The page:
How a CIO decreased cost and leveraged the right technologies to increase revenue

Yan Purba, CIO of Larry H. Miller Management Corporation, reveals how CIOs can support the C-suite to increase margins, revenue, and customer satisfaction.

piggy bank one dollar bills money savings
Ken Teegardin (CC BY-SA 2.0)

How many managers does it take to modernize multi-state sales processes within a company steeped in tradition? If it’s Yan Purba, chief information officer at Larry H. Miller Management Corporation, one man is enough.

As one of the most recognized car dealerships in the western region, Larry H. Miller Management Corporation is a powerhouse in the world of commerce. But for Purba, pairing the practices of personalized customer service with modern innovations designed to streamline processes is an open challenge. He works with multiple stakeholders to both decrease costs and increase revenue in other departments.

I sat down with Purba to talk about the strategies he uses to help digitally transform an enduring, well-known company without compromising existing processes. Purba shared four strategies he uses to simplify complex processes and strengthen the bottom line.

1. Implement policies that increase margins

It’s true that the most effective policies are based on supporting work culture and improving efficiency. But the bottom line of policy is quite literally driven by the bottom line. And that often requires creating a balance between positive, supportive policies and costs. “The benefits of addressing costs are clear,” says business writer Dave Mustin. Mustin says that reductions in costs do not always translate into a robust bottom line. “But by cutting smartly, you can improve profitability,” says Mustin.

Purba focused on improving office operations as a way to increase margins. For example, to make the office operate more efficiently and decrease costs, Purba implemented WAN (wide area telecommunications network) with a private multi-protocol label (MPLS), which increased the bandwidth by 50 percent while reducing the cost by 50 percent. The world of sales moves quickly, so it’s crucial for companies to be prepared for the pace.

2. Consolidate customer service practices

Using standardized methods for building customer relationships is an important part of creating loyalty and customer retention. “At its core, customer relationship management is simple. However, it can be implemented in a huge array of methods: websites, social media, telephone calls, chat, mail, email and various marketing materials can all be integrated into a CRM solution,” says Forbes contributor Jason Kulpa. “Due to CRM's diversity, it doesn't only benefit larger businesses -- using and maintaining a CRM tool is the basis for a scalable sales and marketing system.” But when the majority of today’s companies regularly maintain a regional or  even global customer base, taking measures to ensure CRM is consistent throughout the company is a challenge.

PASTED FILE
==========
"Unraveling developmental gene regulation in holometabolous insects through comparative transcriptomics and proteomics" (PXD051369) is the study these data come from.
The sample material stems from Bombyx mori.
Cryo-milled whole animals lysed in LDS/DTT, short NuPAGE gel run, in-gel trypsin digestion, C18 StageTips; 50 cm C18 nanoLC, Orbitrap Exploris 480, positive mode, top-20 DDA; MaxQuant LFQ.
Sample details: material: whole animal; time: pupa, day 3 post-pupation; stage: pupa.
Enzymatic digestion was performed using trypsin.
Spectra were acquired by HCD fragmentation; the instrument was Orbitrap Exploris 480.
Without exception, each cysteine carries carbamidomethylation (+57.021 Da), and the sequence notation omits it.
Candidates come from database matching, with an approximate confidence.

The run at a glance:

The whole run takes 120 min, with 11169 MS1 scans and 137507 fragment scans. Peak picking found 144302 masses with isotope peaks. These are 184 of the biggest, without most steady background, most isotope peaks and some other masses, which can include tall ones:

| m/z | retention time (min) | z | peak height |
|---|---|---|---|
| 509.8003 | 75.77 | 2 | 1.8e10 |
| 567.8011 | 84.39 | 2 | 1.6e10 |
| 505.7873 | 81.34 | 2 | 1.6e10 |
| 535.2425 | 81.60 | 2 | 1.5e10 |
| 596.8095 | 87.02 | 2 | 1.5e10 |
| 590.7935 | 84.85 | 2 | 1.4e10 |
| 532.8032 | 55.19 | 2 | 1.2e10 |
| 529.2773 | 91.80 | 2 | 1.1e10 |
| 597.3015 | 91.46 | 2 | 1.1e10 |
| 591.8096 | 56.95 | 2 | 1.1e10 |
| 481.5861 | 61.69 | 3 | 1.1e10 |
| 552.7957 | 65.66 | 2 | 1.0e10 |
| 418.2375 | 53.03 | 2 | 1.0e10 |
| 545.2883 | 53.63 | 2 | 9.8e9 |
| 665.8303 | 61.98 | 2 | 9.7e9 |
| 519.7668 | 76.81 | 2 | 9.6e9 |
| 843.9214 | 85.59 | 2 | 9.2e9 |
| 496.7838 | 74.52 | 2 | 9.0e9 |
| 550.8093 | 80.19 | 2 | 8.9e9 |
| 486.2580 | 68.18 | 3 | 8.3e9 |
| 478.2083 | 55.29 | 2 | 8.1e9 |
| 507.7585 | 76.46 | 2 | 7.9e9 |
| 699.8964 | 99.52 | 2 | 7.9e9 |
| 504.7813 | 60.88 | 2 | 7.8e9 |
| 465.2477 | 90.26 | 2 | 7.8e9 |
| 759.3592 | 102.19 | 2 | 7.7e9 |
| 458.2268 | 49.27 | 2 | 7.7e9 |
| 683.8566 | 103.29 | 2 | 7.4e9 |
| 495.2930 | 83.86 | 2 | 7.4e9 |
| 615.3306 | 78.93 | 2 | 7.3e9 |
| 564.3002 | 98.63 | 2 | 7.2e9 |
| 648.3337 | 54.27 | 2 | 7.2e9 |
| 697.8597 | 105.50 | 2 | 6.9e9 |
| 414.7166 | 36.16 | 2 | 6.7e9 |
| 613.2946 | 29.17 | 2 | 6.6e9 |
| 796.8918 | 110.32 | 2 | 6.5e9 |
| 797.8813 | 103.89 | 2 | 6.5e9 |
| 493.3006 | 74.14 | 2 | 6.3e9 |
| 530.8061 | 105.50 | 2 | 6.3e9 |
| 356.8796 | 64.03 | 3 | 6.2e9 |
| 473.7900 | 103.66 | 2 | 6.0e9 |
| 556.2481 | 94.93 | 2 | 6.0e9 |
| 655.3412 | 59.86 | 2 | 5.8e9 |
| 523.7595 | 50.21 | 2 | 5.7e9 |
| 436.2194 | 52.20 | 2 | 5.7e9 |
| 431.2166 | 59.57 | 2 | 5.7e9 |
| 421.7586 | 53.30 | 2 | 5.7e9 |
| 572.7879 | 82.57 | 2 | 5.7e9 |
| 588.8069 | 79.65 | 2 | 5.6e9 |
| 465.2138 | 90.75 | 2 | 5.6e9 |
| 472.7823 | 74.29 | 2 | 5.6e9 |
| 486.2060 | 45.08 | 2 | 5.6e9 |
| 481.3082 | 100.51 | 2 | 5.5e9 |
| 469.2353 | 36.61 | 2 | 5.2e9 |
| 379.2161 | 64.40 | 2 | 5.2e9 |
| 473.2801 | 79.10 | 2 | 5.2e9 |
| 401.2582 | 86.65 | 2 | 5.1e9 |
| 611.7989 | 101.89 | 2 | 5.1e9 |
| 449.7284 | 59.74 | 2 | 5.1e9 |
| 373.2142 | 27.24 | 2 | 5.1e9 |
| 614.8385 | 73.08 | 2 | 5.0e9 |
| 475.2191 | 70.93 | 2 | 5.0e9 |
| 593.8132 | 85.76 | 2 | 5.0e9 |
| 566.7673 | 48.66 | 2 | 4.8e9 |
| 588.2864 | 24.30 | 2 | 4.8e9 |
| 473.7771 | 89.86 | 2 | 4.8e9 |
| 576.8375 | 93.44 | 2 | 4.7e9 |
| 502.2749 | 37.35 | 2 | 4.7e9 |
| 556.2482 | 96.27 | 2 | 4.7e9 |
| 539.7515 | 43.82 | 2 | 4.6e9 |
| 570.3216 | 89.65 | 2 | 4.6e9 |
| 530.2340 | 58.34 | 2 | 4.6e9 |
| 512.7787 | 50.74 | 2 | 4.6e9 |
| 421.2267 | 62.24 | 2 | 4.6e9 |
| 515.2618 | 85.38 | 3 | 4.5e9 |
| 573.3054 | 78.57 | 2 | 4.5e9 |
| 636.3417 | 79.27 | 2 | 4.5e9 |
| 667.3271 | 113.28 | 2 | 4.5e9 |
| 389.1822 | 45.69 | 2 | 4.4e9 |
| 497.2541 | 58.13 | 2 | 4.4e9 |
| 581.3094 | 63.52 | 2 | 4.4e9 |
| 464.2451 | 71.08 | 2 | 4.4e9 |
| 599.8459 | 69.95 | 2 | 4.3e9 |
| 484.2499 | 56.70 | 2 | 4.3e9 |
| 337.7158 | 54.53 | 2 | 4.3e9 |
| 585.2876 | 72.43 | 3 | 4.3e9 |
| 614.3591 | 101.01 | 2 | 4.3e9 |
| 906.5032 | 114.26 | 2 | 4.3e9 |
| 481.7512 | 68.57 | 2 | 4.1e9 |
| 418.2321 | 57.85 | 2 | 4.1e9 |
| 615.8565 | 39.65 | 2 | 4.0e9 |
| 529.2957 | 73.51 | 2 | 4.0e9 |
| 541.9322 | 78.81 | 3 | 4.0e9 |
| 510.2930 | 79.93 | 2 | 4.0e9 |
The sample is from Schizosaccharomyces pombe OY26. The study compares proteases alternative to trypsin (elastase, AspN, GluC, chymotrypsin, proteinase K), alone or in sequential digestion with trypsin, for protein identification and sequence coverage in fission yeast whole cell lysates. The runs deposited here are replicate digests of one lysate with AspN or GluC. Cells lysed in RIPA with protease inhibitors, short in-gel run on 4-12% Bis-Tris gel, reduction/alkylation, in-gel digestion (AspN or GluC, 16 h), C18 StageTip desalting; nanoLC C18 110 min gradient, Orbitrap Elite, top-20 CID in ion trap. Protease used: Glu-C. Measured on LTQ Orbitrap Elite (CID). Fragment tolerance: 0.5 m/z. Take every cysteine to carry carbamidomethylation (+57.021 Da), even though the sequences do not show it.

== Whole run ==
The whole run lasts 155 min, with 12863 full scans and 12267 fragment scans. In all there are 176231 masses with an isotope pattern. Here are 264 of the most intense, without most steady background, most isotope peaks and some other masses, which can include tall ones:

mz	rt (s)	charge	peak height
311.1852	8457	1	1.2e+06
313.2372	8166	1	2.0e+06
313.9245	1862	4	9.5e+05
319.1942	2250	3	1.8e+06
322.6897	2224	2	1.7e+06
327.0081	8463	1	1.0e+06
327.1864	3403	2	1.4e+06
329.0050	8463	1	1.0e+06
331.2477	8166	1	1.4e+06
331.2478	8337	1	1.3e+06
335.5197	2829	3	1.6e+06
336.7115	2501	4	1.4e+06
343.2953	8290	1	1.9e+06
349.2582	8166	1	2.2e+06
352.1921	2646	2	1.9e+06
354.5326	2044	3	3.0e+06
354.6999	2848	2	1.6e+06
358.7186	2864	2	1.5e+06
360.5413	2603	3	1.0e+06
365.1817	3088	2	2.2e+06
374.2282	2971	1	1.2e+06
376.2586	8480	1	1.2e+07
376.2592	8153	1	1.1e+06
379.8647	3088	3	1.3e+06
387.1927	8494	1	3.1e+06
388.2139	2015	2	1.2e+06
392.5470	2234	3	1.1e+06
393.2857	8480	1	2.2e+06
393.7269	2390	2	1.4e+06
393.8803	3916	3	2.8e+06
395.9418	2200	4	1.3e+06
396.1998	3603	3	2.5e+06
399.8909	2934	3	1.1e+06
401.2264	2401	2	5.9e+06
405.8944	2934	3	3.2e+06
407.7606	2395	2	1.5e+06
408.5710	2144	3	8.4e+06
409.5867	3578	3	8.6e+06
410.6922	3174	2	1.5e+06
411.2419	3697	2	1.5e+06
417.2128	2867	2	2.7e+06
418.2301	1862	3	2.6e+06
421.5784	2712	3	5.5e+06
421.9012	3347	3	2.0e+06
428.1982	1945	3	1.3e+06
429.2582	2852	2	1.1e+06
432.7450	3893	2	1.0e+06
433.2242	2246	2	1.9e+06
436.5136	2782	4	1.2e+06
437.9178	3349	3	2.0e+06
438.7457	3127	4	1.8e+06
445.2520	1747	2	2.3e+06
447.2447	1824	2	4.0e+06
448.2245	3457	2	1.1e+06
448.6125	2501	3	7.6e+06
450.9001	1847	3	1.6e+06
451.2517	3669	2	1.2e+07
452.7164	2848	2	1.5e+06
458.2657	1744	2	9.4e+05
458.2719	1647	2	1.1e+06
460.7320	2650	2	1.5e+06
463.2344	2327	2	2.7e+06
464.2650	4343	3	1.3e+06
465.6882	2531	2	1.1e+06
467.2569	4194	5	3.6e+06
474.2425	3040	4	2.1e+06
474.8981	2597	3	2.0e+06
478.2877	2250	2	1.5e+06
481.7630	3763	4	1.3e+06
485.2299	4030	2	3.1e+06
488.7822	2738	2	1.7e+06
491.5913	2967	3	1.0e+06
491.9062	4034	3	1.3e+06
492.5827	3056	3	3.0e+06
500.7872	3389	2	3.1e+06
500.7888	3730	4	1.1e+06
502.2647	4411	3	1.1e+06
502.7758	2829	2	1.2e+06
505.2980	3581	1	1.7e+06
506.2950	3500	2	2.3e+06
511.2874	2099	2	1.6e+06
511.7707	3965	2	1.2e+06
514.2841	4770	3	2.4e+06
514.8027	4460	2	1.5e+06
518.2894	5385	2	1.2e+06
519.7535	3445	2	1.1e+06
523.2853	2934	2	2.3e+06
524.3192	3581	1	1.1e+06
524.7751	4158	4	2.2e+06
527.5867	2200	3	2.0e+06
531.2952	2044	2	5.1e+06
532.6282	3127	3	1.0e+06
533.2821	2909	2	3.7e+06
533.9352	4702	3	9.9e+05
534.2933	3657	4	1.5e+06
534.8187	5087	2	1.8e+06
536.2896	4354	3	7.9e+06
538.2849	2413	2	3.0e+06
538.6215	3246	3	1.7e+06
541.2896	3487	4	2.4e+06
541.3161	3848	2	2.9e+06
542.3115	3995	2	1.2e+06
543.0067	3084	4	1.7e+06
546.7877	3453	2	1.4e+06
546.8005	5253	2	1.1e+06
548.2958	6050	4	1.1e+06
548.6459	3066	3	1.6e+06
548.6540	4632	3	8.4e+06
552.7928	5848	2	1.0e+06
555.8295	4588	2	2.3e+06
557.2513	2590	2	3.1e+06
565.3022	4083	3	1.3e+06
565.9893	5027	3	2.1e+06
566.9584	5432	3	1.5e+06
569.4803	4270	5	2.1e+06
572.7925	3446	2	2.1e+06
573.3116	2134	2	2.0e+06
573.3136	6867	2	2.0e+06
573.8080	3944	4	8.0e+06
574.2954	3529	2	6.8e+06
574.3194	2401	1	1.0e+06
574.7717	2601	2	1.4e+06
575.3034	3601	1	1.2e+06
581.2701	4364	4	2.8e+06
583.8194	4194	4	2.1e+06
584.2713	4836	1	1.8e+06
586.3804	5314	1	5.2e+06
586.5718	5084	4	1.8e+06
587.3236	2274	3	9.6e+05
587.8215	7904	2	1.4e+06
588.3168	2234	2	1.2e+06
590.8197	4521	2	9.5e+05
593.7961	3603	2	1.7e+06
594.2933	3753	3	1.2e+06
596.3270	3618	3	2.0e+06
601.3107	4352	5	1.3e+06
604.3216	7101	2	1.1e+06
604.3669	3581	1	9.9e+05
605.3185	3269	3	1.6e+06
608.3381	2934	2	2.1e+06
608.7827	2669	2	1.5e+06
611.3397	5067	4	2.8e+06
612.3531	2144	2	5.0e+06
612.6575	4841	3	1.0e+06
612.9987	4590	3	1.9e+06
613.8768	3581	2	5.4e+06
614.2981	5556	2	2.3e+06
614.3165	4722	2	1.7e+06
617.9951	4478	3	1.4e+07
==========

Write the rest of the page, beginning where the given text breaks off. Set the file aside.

With 64 different CRMs operating across the western region, Purba faced a situation where locations lacked connection to each other. So he consolidated them down into one CRM. “This made the customer experience better,” said Purba. “Before this change, if you went to one LHM dealership, the sales staff may not know you went to a different one because each dealership operated under a different CRM.” One CRM means customers receive a consistent level of service, and there is better communication among locations.

By instituting collaborative software like Salesforce, Purba reduced the siloed operations of each location and increased alignment, encouraged collaborative practices, and ignited productivity across the entire organization.

3. Focus on enhancing customer experience

Serving the customer has evolved from merely responding to customer’s requests to predicting and anticipating customer behavior with advanced analytics and machine learning. “If your brick-and-mortar differentiator is around customer service, begin investing now in the entire life cycle of customer service, from hiring to training to delivery and measurement,” says Trevor Sumner, Forbes contributor and CEO of Perch Interactive.  

When time means money, Purba discovered that by replacing an old php homegrown system with a new one, LHM could sell trade-in cars at wholesale to other dealers. He launched  lhmwholesale.com as an online vehicle for dealers to search neighboring inventories to serve customers better.

4. Deploy e-Signature software

Remember the ultimate goal of your business is to generate loyalty. “There's no better way to do that than to offer quality products and services and to be responsive to your customers,” say the staff at Inc.com, listing self-service optimization and marketing automation as two important customer service strategies.

For Purba, converting to an e-signature format has enhanced the customer experience and makes it easier for the sales team to close deals. Contracts can be forwarded simultaneously to multiple signers—and the electronic format makes it possible to better track the status of important documents. “This process helps us better serve our customers, it positions us for quicker growth, and it’s an efficient way to support the internal customer like our sales team and management,” said Purba.

Purba continues to explore ways to integrate new technologies with tried and true customer service strategies. Right now, he is exploring applications that will help streamline transactions for customers via tablets or other mobile devices.

Staying up to speed on evolving sales trends and technologies is a challenging yet exciting journey, and Purba is steering LHM down the road to success.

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